I’ve been pretty busy with the RRSP campaign where I work. Since the beginning of January, I have been meeting with my clients to deposit their RRSP contributions.
Therefore, I guess you will probably meet with your financial advisor for your 2010 RRSP contribution in the upcoming weeks. So I thought of gathering a few RRSP facts and FAQs:
- The general rule is 18% of your declared income in 2008.
- However, if you have pension plan, you must take a look at your Federal Notice of Assessment (the document sent to you by the government after you filed your taxes. It will show you maximum contribution available for your RRSP.
- The maximum is 18% of your declared income up to $21,000.
- If you are contributing for 2010, the RRSP contribution limit is $22,000.
- You can exceed this amount by $2,000 but you will not get a tax return from this amount. Any RRSP contribution beyond the $2,000 overcontibution allowed will be penalized by a 1% tax monthly.
- The total amount of your unused RRSP contributions is shown on your Federal Notice of Assessment.
- You are allowed to contribute this amount in total and get the full tax return (but make sure to read the following point before doing so).
- You should be careful about your tax brackets and contribute as much to your RRSP in order to get the highest tax returns possible.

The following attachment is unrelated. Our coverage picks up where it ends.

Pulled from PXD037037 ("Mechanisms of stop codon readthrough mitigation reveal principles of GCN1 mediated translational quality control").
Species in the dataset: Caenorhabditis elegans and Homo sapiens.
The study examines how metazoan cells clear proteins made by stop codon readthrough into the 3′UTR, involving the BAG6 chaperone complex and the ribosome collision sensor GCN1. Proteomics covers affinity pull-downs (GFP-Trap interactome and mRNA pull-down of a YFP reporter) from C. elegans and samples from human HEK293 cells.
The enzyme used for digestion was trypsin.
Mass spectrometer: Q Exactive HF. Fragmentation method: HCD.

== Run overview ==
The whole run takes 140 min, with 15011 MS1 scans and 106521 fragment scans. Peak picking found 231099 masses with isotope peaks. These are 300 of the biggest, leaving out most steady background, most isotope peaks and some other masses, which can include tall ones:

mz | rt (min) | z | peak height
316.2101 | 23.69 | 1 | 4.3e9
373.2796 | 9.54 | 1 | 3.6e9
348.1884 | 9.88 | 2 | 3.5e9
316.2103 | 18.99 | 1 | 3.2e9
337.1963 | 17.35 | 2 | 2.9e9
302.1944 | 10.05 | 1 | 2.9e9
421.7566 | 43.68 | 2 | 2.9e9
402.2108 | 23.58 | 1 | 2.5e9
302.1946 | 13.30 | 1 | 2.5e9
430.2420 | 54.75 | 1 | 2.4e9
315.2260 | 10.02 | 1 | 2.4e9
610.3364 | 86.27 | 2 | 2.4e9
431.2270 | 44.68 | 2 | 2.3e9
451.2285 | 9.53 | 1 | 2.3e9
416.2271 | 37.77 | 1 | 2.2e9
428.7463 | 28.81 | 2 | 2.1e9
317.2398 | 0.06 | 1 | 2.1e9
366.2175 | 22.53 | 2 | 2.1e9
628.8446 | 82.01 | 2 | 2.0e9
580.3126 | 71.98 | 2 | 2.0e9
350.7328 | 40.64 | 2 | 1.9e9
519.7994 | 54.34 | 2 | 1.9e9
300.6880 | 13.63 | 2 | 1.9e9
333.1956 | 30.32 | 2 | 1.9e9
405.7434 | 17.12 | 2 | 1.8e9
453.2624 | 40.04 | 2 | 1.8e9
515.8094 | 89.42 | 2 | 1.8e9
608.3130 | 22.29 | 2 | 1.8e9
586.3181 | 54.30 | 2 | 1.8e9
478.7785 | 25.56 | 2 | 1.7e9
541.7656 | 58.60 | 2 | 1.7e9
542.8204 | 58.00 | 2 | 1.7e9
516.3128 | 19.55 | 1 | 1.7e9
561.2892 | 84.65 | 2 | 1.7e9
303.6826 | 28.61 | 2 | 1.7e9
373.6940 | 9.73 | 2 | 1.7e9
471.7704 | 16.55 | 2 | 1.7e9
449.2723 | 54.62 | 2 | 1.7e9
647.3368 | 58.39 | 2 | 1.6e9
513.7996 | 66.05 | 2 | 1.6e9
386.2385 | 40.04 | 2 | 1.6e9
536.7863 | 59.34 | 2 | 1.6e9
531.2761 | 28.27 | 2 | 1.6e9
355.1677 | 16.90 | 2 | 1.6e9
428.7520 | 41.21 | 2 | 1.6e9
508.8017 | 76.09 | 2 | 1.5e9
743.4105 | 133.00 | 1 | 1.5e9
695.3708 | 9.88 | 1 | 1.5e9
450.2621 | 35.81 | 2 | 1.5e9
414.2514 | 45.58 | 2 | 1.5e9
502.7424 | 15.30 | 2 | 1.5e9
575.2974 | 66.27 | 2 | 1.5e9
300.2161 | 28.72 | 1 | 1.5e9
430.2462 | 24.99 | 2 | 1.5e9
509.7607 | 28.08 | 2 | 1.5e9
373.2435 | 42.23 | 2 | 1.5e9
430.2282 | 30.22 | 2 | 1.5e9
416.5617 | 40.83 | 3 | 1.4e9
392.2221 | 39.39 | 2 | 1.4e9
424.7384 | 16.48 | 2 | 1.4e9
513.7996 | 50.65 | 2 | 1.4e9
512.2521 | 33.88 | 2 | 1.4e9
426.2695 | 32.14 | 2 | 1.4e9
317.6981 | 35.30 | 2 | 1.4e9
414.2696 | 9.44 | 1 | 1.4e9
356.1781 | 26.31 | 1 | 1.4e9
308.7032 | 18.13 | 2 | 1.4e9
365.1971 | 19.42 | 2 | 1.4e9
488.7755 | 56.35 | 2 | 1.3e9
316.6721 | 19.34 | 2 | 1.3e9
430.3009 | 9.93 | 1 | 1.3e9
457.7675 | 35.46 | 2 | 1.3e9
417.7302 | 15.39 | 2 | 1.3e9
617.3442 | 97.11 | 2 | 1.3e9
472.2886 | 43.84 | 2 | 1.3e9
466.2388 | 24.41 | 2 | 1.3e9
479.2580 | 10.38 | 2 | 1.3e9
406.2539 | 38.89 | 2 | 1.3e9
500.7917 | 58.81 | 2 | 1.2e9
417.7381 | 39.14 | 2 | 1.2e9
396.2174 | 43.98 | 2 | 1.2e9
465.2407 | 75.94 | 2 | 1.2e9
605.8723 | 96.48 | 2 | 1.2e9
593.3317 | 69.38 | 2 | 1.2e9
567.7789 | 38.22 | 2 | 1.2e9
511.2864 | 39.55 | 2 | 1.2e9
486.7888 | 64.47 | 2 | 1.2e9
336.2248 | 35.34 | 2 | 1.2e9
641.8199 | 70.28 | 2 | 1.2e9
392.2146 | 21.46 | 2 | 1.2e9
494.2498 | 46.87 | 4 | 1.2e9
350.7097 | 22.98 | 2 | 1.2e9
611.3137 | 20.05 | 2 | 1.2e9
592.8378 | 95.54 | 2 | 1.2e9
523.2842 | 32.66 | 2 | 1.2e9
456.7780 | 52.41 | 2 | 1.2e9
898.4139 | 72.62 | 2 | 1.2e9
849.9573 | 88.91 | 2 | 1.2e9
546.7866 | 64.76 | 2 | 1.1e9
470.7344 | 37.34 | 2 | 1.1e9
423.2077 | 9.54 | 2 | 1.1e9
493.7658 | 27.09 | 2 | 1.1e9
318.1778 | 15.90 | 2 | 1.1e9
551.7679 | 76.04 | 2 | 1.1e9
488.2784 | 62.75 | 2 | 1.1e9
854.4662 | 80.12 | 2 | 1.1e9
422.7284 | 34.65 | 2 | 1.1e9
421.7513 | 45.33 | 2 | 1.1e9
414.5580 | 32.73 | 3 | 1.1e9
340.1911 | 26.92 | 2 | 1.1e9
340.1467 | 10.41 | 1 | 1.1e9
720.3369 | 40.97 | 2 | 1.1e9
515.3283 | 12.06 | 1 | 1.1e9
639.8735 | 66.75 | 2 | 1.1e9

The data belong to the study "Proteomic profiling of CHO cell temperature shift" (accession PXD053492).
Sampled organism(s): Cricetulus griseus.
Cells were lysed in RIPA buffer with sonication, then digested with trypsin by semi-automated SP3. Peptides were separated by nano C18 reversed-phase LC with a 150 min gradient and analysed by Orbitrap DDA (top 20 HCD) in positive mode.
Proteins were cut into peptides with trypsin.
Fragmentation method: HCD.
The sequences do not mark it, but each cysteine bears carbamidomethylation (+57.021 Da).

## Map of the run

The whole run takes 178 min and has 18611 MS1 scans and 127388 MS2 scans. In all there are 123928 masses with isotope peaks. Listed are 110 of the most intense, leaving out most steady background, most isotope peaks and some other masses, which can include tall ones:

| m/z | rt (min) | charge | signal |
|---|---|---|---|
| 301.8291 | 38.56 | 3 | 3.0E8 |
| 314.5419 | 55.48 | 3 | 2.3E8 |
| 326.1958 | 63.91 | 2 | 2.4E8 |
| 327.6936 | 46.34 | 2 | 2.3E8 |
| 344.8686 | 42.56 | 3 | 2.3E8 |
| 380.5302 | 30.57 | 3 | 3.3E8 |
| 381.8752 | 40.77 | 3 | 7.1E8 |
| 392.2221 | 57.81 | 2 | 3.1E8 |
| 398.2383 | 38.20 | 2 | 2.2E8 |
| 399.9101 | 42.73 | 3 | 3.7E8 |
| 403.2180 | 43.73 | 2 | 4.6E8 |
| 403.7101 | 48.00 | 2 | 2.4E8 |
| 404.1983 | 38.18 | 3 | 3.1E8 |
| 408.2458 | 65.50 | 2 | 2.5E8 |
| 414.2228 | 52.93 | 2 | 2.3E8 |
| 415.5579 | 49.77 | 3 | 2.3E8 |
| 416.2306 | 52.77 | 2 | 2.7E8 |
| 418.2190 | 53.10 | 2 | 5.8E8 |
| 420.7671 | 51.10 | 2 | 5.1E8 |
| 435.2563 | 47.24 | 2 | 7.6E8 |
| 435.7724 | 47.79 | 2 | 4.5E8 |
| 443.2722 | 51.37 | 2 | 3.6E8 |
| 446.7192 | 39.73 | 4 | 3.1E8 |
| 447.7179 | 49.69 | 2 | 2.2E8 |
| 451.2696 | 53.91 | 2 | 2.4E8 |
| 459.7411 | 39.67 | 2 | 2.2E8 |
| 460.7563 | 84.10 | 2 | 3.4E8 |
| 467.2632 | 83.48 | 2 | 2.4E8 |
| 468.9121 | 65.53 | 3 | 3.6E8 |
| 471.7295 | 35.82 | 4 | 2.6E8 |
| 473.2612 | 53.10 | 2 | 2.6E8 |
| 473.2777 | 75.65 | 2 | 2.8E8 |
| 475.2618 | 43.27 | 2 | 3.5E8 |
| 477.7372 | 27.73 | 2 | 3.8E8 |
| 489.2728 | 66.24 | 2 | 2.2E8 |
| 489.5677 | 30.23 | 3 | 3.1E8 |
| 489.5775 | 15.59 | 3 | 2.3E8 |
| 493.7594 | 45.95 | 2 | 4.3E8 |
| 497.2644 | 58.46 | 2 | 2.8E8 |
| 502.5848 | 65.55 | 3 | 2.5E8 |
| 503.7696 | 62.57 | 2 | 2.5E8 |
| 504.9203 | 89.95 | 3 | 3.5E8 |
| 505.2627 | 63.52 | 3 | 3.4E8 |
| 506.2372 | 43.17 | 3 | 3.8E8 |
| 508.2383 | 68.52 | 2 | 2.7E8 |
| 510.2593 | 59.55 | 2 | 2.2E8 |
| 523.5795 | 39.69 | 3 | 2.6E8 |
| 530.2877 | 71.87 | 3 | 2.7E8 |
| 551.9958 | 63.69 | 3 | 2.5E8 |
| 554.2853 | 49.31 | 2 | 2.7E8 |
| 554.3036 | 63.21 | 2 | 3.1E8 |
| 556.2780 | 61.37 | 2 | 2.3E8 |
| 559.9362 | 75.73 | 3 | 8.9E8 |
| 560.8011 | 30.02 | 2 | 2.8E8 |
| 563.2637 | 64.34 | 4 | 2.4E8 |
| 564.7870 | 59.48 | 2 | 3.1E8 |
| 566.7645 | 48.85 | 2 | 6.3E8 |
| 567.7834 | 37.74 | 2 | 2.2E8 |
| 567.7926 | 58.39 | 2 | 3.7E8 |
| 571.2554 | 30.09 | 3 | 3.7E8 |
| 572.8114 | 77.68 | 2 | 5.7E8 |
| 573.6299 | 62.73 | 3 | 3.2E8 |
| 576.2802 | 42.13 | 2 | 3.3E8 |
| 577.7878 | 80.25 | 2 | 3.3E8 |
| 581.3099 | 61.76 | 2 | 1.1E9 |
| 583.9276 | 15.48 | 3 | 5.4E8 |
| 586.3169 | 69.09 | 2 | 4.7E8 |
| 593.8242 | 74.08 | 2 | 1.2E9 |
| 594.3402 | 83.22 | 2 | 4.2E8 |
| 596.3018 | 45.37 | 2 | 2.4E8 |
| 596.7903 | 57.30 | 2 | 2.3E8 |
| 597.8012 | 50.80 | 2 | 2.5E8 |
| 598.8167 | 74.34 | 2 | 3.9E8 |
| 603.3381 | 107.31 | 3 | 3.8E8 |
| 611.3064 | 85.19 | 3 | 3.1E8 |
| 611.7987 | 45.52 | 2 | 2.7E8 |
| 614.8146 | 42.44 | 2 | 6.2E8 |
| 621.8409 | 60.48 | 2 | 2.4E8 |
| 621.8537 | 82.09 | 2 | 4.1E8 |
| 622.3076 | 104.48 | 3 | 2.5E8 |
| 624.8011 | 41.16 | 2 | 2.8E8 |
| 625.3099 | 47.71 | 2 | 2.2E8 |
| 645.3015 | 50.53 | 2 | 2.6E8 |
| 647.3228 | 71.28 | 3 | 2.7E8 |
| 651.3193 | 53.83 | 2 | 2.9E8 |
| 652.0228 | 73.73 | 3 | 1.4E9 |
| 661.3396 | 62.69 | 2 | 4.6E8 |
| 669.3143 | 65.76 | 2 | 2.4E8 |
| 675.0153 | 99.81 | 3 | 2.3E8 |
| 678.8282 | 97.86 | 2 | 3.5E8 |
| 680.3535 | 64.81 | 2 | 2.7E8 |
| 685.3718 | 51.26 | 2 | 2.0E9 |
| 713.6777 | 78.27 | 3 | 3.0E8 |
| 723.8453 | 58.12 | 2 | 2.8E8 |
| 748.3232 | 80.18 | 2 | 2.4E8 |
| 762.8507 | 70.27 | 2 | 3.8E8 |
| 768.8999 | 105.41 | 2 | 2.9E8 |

- To take a look at your tax bracket, you can use Ernst and Young Tax Table and RRSP tax saving calculator (it’s free!). I suggest you play around with different RRSP contributions to see how much you will receive in tax returns.
- RRSP loans are effective if you plan to pay it back within 24 months. If you are to take a 5 year RRSP loan, you are better off starting a systematic investment in you RRRSP and forget about your tax return this year.
- The interest paid on an RRSP loan is not tax deductible.
- Some strategies include an RRSP loan to maximize your tax return while it serves to pay back the loan. This is interesting when you think about your retirement (long term strategy).
- An RRSP loan can also be used for the Home Buyer Plan (HBP). You take a big RRSP loan, get the tax return and withdraw your RRSP under the HBP rules (so you don’t get taxed) to pay back the RRSP loan. Therefore, you receive the RRSP contribution tax return right away and this could help to increase your cash down or pay for other expenses (moving, lawyer fees, painting, etc.).
- If you think about your retirement and you wish to get a tax return, the RRSP contribution is the best option.
- However, if there is a possibility of withdrawing the money within the next 3-5 years for a specific project, you are better off with the TFSA.
- When you calculate the comparison between RRSP contribution vs TFSA contribution for retirement, it all comes back to the same thing.
- For more info, you can read this great article about TFSA Vs RRSP
- Almost all kinds of investments (certificate of deposits, bonds, mutual funds, stocks) are allowed.
- You are not limited to the Canadian market anymore (there used to be a 30% maximum rule for international equities).
If you have other questions, please fee to post a comment and I will add your questions and my answers into this post.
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